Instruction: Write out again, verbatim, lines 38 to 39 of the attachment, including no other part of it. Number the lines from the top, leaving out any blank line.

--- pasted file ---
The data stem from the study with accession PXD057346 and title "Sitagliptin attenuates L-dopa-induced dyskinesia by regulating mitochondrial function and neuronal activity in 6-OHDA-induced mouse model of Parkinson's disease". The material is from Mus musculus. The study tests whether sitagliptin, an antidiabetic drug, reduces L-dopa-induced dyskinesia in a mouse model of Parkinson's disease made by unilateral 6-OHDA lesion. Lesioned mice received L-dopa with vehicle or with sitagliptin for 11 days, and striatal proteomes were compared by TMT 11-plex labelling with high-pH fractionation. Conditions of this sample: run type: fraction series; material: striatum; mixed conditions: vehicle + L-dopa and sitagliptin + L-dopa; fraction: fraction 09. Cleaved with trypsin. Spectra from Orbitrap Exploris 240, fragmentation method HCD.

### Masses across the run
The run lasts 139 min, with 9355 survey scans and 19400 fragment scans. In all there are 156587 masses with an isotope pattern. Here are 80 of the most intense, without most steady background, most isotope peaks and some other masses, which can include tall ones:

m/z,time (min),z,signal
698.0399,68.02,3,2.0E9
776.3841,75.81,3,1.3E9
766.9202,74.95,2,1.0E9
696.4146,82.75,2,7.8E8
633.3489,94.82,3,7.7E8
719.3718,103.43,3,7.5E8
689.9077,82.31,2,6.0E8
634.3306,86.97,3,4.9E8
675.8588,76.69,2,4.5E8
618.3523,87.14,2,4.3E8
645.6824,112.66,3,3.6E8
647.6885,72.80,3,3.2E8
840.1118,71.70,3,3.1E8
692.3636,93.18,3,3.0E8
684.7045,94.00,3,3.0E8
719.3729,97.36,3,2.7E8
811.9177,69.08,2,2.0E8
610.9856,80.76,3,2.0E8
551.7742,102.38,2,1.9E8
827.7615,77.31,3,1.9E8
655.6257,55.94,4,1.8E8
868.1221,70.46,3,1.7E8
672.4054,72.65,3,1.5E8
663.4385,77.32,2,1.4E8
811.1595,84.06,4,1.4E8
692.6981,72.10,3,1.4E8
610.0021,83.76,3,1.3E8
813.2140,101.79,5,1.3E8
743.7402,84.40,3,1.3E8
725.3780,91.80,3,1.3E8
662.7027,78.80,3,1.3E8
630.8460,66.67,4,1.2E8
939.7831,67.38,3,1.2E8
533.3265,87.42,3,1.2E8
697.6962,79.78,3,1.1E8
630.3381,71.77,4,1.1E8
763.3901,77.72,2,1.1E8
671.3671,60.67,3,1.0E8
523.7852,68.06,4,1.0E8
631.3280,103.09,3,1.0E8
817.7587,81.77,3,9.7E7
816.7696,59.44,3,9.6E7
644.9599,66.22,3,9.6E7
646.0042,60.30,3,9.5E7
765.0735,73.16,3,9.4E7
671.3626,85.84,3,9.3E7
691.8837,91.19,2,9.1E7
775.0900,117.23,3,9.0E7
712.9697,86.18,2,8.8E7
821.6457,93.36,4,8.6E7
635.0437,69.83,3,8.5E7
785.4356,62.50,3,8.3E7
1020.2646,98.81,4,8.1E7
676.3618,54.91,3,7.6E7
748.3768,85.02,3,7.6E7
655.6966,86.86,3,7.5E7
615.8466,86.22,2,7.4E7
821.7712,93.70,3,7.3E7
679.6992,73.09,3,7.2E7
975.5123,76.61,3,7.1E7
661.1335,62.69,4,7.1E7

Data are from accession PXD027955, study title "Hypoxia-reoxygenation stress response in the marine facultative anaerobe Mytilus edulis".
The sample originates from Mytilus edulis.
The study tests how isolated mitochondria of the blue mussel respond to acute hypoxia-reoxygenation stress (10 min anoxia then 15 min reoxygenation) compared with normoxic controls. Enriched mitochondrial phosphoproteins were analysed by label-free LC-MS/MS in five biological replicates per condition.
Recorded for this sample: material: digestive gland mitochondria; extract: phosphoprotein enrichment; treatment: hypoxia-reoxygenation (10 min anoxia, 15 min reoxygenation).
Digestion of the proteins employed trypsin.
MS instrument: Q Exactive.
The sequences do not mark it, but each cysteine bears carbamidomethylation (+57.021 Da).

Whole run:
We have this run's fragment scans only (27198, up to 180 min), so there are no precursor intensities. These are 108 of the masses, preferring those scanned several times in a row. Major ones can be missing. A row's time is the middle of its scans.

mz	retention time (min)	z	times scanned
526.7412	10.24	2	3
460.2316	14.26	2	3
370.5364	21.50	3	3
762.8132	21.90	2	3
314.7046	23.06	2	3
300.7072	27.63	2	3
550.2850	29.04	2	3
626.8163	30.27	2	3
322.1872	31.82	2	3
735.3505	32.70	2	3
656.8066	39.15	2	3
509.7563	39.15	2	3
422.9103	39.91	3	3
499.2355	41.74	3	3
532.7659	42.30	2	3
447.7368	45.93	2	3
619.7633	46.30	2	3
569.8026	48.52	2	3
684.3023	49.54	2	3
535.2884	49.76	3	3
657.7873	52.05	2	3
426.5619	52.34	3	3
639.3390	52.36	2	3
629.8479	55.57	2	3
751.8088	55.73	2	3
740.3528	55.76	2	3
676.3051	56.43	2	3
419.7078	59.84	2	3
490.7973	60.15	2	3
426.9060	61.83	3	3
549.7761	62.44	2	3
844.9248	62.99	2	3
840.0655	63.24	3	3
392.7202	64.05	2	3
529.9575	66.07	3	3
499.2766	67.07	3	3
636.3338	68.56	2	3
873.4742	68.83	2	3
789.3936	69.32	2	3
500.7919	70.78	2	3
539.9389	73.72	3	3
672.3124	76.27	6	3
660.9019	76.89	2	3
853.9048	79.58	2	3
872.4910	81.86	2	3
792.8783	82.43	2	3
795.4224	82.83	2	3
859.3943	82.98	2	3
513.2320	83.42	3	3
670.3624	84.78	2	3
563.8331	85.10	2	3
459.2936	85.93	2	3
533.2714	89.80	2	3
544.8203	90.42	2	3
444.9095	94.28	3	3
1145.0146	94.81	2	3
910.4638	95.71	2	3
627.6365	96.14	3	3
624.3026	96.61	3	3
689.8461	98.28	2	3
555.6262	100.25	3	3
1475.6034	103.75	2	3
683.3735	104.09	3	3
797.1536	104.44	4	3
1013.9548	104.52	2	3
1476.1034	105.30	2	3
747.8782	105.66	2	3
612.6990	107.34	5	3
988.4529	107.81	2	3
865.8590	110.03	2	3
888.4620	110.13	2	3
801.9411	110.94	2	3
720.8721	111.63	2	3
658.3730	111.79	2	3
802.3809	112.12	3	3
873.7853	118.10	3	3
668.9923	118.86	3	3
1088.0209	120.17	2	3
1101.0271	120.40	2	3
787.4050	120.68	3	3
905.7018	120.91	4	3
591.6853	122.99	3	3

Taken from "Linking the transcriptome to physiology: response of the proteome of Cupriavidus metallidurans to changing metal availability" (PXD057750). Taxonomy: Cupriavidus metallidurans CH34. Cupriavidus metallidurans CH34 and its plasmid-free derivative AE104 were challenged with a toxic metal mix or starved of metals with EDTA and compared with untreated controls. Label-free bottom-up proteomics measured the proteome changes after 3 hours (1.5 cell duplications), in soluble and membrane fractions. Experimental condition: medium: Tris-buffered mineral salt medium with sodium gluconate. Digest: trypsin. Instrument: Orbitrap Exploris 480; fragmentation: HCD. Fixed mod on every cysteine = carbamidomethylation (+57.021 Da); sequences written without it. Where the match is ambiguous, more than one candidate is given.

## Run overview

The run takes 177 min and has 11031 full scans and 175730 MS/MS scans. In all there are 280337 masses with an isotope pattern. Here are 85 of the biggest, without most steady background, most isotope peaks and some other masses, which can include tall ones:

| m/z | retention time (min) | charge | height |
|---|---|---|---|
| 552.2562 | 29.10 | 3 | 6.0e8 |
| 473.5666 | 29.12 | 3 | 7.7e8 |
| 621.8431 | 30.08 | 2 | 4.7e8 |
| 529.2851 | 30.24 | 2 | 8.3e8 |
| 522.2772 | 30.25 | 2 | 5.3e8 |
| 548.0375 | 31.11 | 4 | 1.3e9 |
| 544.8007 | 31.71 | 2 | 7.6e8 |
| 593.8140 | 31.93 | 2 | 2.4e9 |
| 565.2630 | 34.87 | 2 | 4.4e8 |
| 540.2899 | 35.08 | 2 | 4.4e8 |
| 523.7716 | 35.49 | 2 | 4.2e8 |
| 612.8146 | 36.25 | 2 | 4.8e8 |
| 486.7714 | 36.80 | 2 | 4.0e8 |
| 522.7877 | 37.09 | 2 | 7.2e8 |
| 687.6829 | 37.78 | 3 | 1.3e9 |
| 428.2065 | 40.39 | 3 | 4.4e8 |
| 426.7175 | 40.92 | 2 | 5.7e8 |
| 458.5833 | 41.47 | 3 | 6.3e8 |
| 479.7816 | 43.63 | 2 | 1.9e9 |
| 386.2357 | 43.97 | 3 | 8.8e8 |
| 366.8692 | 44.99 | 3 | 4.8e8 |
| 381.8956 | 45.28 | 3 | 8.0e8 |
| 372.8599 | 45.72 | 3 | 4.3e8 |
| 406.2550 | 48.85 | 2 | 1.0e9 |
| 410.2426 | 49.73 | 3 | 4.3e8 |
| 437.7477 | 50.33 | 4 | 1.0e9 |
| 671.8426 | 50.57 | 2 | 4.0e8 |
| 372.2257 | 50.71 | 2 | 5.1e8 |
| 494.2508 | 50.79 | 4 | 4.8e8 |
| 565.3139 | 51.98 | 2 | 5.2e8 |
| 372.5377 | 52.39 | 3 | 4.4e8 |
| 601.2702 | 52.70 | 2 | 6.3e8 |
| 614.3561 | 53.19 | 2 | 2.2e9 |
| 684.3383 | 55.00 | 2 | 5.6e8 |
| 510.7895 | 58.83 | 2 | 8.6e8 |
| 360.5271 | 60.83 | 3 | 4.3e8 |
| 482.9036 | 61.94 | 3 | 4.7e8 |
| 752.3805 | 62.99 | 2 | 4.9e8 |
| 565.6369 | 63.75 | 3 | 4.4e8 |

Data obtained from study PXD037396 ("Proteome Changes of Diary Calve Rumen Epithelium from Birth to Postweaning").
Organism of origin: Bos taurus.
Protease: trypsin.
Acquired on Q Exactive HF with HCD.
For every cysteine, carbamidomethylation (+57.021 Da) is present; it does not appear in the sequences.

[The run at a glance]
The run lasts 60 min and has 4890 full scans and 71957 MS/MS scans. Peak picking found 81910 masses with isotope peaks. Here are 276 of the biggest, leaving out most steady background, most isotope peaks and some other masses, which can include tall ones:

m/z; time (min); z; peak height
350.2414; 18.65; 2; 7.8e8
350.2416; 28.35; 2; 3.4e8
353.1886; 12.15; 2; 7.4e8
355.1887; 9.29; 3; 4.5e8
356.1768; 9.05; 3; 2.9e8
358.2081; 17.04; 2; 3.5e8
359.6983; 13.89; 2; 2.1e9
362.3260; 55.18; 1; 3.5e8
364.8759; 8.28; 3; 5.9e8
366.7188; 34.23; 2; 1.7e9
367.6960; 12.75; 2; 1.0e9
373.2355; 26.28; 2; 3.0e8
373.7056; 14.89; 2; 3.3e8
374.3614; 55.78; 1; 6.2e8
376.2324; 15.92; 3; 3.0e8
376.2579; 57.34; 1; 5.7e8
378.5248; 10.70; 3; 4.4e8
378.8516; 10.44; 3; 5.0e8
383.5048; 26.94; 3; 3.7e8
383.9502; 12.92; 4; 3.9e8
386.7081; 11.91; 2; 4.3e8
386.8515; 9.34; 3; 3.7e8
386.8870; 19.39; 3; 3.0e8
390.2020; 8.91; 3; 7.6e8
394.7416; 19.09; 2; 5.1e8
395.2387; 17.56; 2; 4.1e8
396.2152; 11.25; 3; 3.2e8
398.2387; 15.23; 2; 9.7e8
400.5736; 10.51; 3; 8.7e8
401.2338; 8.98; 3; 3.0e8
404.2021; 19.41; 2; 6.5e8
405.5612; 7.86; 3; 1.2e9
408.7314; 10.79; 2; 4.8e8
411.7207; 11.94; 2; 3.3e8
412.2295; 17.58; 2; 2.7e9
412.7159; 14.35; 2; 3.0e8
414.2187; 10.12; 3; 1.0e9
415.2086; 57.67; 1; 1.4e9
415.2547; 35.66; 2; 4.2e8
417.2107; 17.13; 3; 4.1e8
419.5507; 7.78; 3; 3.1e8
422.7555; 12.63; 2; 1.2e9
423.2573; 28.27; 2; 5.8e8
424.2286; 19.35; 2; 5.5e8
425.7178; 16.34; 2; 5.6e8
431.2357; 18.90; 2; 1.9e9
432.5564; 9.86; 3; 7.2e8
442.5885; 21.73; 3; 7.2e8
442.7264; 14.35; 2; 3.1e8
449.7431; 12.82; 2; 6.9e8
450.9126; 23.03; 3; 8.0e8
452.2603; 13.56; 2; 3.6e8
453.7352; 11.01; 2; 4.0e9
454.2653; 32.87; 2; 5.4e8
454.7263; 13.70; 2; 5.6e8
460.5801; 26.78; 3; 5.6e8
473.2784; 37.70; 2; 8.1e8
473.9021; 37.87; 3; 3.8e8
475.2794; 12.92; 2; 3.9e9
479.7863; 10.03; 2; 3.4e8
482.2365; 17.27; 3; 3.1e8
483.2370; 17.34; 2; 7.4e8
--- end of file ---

533.3265,87.42,3,1.2E8
697.6962,79.78,3,1.1E8